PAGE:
Texas Longhorns guard Andrew Jones hasn’t seen the hardwood in an official capacity since Jan. 1. Following a fractured wrist-forced four-game absence throughout December, Jones returned to open the Big 12 slate but saw the court for a mere 20 total minutes against Kansas and Iowa State. As Shaka Smart noted, the initial thoughts were that Jones’ stamina and strength limitations were due to some sort of minor sickness, or potentially an upper respiratory infection — something that, with medicine, could place Jones back in burnt orange within days.
“I can just remember being tired at a few practices, not being able to compete like I used to,” Jones told Dime Magazine’s Oliver Maroney. “It was like I wasn’t my normal self.”
The issues ailing Jones, of course, proved to be far more serious than a minor infection.
On Jan. 10, it was publicly announced that Jones had been diagnosed with leukemia and immediately began undergoing treatment.
The concern was no longer how much longer Texas would be without its star sophomore entering the gauntlet that is Big 12 play. Just more than a month removed from his season-high 19-point showing in an emotional road win over VCU, Jones suddenly found himself fighting for his life.
“I was shocked,” Jones said. “I was just feeling like I was getting to the top of my game and on a great team. Then it felt like I had to start over. It was all taken away.”
Suddenly basketball seemed so minuscule, as Jones was now face-to-face with a form of cancer that comes with a five-year survival rate of just 57 percent. Yet, basketball didn’t stop. Just hours after Jones’ diagnosis became public, Texas had to take the floor against TCU in what became an emotional double-overtime victory, which capped with Smart following along to The Eyes of Texas with tears in his, and Jones’ No. 1 jersey being chaperoned around the Frank Erwin Center by those who were now playing for him.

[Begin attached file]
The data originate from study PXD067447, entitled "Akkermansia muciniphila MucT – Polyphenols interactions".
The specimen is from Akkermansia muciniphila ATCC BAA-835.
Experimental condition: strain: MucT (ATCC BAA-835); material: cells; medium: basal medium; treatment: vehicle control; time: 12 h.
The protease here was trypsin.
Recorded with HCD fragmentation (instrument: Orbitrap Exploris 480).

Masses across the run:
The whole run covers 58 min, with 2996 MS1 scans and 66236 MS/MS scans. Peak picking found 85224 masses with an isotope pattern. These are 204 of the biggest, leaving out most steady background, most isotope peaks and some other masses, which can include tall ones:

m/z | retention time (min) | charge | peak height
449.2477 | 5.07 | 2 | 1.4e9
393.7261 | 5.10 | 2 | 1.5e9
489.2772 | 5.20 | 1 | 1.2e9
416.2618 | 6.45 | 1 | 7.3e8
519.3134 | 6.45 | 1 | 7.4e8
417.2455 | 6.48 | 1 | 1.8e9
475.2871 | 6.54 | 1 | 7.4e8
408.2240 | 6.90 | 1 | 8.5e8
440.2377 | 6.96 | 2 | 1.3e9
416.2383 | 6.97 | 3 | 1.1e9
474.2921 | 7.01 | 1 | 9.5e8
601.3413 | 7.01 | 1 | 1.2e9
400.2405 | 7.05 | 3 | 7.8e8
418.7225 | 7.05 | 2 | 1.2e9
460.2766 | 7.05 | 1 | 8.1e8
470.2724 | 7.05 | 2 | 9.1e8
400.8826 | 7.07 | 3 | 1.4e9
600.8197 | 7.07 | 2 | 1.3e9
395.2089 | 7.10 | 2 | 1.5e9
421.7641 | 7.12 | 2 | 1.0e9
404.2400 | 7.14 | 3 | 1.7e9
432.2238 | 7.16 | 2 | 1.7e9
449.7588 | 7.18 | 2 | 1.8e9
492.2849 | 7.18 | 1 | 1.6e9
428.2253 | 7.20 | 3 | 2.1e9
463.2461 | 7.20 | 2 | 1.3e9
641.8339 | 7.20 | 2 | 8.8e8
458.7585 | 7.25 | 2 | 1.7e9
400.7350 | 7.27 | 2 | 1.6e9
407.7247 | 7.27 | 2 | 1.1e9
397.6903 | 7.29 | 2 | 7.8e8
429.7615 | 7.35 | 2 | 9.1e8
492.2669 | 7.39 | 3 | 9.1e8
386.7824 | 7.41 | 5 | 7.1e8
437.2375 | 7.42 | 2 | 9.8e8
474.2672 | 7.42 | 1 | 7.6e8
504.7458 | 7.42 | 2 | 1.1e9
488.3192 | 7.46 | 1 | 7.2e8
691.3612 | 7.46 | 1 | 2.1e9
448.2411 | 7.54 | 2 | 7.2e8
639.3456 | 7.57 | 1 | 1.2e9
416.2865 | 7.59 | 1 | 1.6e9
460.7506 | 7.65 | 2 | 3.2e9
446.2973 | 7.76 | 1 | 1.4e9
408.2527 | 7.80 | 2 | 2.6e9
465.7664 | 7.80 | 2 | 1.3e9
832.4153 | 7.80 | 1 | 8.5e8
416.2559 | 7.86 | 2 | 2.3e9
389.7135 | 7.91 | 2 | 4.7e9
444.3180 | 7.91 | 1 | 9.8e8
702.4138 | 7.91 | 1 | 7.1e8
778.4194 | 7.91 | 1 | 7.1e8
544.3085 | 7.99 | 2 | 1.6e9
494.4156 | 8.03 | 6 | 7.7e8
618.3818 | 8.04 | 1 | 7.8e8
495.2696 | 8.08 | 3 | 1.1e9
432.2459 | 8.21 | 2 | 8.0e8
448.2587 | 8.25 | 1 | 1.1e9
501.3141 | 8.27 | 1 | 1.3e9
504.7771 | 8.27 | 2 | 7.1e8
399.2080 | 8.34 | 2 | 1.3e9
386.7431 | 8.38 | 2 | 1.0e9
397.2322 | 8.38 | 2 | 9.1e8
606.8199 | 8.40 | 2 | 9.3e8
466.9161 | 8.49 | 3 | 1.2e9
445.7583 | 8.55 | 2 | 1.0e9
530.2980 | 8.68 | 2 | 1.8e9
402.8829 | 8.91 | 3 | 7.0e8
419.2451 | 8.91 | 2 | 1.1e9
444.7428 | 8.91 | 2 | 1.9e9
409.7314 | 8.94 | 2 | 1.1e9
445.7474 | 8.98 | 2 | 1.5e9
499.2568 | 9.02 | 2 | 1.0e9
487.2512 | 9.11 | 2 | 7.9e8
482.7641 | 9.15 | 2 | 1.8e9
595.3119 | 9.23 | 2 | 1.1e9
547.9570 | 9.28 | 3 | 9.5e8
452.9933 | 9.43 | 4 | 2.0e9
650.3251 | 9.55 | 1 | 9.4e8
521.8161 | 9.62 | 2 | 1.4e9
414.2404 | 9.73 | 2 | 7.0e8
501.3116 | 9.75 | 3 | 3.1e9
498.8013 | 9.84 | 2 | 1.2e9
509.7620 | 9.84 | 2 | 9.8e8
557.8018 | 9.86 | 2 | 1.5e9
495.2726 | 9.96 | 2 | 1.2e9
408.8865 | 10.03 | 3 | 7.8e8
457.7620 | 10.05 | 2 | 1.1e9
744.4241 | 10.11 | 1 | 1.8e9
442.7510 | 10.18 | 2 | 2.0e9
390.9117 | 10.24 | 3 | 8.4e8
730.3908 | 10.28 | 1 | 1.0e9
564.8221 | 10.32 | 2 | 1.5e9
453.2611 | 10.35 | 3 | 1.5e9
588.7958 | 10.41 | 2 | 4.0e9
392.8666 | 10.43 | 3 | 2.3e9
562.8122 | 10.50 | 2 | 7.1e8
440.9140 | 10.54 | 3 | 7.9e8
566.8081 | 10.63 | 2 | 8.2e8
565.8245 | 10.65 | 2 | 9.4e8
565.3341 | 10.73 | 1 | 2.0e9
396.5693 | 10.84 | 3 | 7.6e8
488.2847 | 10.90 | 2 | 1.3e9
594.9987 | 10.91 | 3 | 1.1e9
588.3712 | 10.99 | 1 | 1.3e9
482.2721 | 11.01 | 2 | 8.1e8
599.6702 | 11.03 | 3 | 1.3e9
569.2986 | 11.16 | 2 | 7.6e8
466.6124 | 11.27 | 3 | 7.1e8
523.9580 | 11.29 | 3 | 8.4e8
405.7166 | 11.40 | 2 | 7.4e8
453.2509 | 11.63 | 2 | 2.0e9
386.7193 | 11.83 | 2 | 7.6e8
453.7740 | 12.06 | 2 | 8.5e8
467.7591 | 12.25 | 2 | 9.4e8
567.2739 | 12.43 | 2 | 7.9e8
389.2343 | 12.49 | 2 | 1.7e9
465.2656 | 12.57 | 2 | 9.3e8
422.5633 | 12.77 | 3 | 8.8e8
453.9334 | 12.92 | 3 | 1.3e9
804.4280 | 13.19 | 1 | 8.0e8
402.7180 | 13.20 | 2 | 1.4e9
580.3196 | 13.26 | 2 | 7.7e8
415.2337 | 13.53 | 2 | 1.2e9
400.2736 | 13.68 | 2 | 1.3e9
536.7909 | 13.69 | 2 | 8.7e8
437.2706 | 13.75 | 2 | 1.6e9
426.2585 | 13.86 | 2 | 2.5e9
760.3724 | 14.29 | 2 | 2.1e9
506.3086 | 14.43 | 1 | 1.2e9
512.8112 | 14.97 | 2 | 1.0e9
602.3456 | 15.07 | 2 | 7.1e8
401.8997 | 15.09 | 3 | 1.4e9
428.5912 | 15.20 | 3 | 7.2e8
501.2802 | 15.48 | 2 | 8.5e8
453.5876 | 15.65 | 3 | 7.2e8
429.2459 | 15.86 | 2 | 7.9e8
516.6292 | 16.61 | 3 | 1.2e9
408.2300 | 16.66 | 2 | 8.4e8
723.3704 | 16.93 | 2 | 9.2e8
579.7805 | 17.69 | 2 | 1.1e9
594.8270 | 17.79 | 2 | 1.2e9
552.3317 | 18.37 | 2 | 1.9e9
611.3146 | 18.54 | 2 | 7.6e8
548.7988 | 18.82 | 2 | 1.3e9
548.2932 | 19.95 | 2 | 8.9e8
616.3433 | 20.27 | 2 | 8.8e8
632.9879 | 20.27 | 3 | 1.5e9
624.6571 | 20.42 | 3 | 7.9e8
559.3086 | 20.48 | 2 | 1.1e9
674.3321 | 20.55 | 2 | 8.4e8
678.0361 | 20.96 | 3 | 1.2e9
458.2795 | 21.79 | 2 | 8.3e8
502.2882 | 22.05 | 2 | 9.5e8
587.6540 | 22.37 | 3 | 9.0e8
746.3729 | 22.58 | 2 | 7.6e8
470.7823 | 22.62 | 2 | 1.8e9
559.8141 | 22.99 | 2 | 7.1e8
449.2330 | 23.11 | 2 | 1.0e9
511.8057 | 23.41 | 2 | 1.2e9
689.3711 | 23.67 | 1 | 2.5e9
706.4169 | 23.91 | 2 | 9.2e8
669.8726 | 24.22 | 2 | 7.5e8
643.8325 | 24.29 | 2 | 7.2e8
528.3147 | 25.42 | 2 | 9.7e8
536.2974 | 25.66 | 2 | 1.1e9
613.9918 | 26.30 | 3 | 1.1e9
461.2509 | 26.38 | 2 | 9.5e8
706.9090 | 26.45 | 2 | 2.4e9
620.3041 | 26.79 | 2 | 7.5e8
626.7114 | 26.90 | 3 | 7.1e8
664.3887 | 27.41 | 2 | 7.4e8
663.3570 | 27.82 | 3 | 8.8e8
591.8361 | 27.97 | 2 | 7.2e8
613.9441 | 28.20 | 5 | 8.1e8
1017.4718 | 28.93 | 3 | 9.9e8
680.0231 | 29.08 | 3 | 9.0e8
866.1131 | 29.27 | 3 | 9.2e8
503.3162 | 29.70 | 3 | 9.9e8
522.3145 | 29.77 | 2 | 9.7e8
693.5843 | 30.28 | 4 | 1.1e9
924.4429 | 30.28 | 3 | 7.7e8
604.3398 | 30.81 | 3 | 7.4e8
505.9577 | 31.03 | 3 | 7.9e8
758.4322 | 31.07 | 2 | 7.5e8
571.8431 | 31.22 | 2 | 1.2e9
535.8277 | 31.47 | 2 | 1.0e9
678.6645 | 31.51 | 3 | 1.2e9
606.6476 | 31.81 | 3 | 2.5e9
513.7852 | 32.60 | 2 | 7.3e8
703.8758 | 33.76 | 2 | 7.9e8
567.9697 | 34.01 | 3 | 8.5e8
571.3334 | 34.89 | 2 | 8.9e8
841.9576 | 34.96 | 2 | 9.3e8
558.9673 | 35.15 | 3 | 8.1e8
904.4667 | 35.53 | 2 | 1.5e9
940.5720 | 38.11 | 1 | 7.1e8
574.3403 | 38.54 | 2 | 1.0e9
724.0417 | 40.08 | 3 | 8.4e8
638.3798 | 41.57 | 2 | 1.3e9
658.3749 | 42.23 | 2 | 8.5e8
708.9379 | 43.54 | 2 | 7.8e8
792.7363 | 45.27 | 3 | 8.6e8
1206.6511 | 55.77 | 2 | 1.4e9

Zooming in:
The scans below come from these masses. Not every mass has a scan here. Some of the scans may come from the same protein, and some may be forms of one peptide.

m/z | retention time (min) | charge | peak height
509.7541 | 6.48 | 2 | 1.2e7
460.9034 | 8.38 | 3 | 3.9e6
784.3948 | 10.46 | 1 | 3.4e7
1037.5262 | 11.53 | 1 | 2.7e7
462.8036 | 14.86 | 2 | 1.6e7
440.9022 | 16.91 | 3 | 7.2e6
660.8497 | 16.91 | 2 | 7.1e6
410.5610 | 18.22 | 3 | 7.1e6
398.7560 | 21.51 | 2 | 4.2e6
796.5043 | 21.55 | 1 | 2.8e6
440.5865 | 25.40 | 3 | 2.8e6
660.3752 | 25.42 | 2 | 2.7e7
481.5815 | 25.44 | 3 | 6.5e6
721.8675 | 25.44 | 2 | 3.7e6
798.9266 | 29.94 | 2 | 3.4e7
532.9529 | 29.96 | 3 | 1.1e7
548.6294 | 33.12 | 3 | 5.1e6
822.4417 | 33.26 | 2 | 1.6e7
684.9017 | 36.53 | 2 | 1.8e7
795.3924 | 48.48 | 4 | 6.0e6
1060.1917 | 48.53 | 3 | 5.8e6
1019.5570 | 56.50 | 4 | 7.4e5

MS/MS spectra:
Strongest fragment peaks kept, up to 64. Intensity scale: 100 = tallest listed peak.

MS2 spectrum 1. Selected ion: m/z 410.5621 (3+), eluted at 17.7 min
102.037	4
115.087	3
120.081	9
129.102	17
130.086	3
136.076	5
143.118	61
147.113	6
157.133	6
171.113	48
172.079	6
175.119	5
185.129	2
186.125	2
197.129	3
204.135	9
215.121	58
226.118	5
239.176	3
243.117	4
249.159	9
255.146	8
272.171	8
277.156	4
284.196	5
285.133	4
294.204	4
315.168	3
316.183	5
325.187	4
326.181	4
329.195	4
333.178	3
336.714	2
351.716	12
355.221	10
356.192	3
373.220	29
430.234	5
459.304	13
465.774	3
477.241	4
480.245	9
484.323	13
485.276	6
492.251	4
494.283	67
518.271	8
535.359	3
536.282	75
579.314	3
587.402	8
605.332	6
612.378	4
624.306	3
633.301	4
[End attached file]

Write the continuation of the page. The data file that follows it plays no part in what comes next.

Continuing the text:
That floor at the Frank Erwin Center is where Jones wanted to be that night, and every night since. Once again playing with those who were playing for him is what’s fueled Jones for the past several months.
“My biggest motivator was being back on the basketball court,” Jones told Dime. “Knowing that I could be back on the court, I used that as my motivation. My aspirations to be back on the court and playing is the main reason for why I was in a good space in the hospital and now. Without that, I don’t think I’d be here or it would’ve been much harder.”
Now, a mere six months removed from his last outing as a Longhorn, Jones is already eyeing his next one.
Numerous positive updates, a release from the MD Anderson Cancer Center in Houston, various workout videos, and brief glimpses of Jones back on the basketball court later, and the 20-year-old guard is now just a few final tests away from being cleared to suit up for the 2018-19 season. To prepare himself for that point, whether it be the Nov. 6 season-opener against Eastern Illinois or beyond, Jones has spent the past several weeks working to get his body back into basketball shape, and the past several months studying more film than he ever had before, which he told Dime has allowed him to see the game in a new light.
But the re-formed physique and heightened knowledge of the game through film study won’t be the only things Jones brings back to the court. In potentially as few as 10 months after learning that he was face-to-face with a battle with leukemia — a remarkable feat considering he was initially placed on a two-year treatment plan — Jones is on pace to return to the hardwood in an official capacity for the first time since Jan. 1.
When that time comes, he’ll come equipped with “a mindset that many don’t have.”
“I’m coming back with a mindset that many don’t have,” Jones said. “I’m coming back knowing that every day on this earth is a blessing and you can never take anything for granted. When I step on the court, that’s how I’ll play, more than I’ve ever been before. I’m more motivated than ever.”
The original feature story from Dime can be found here.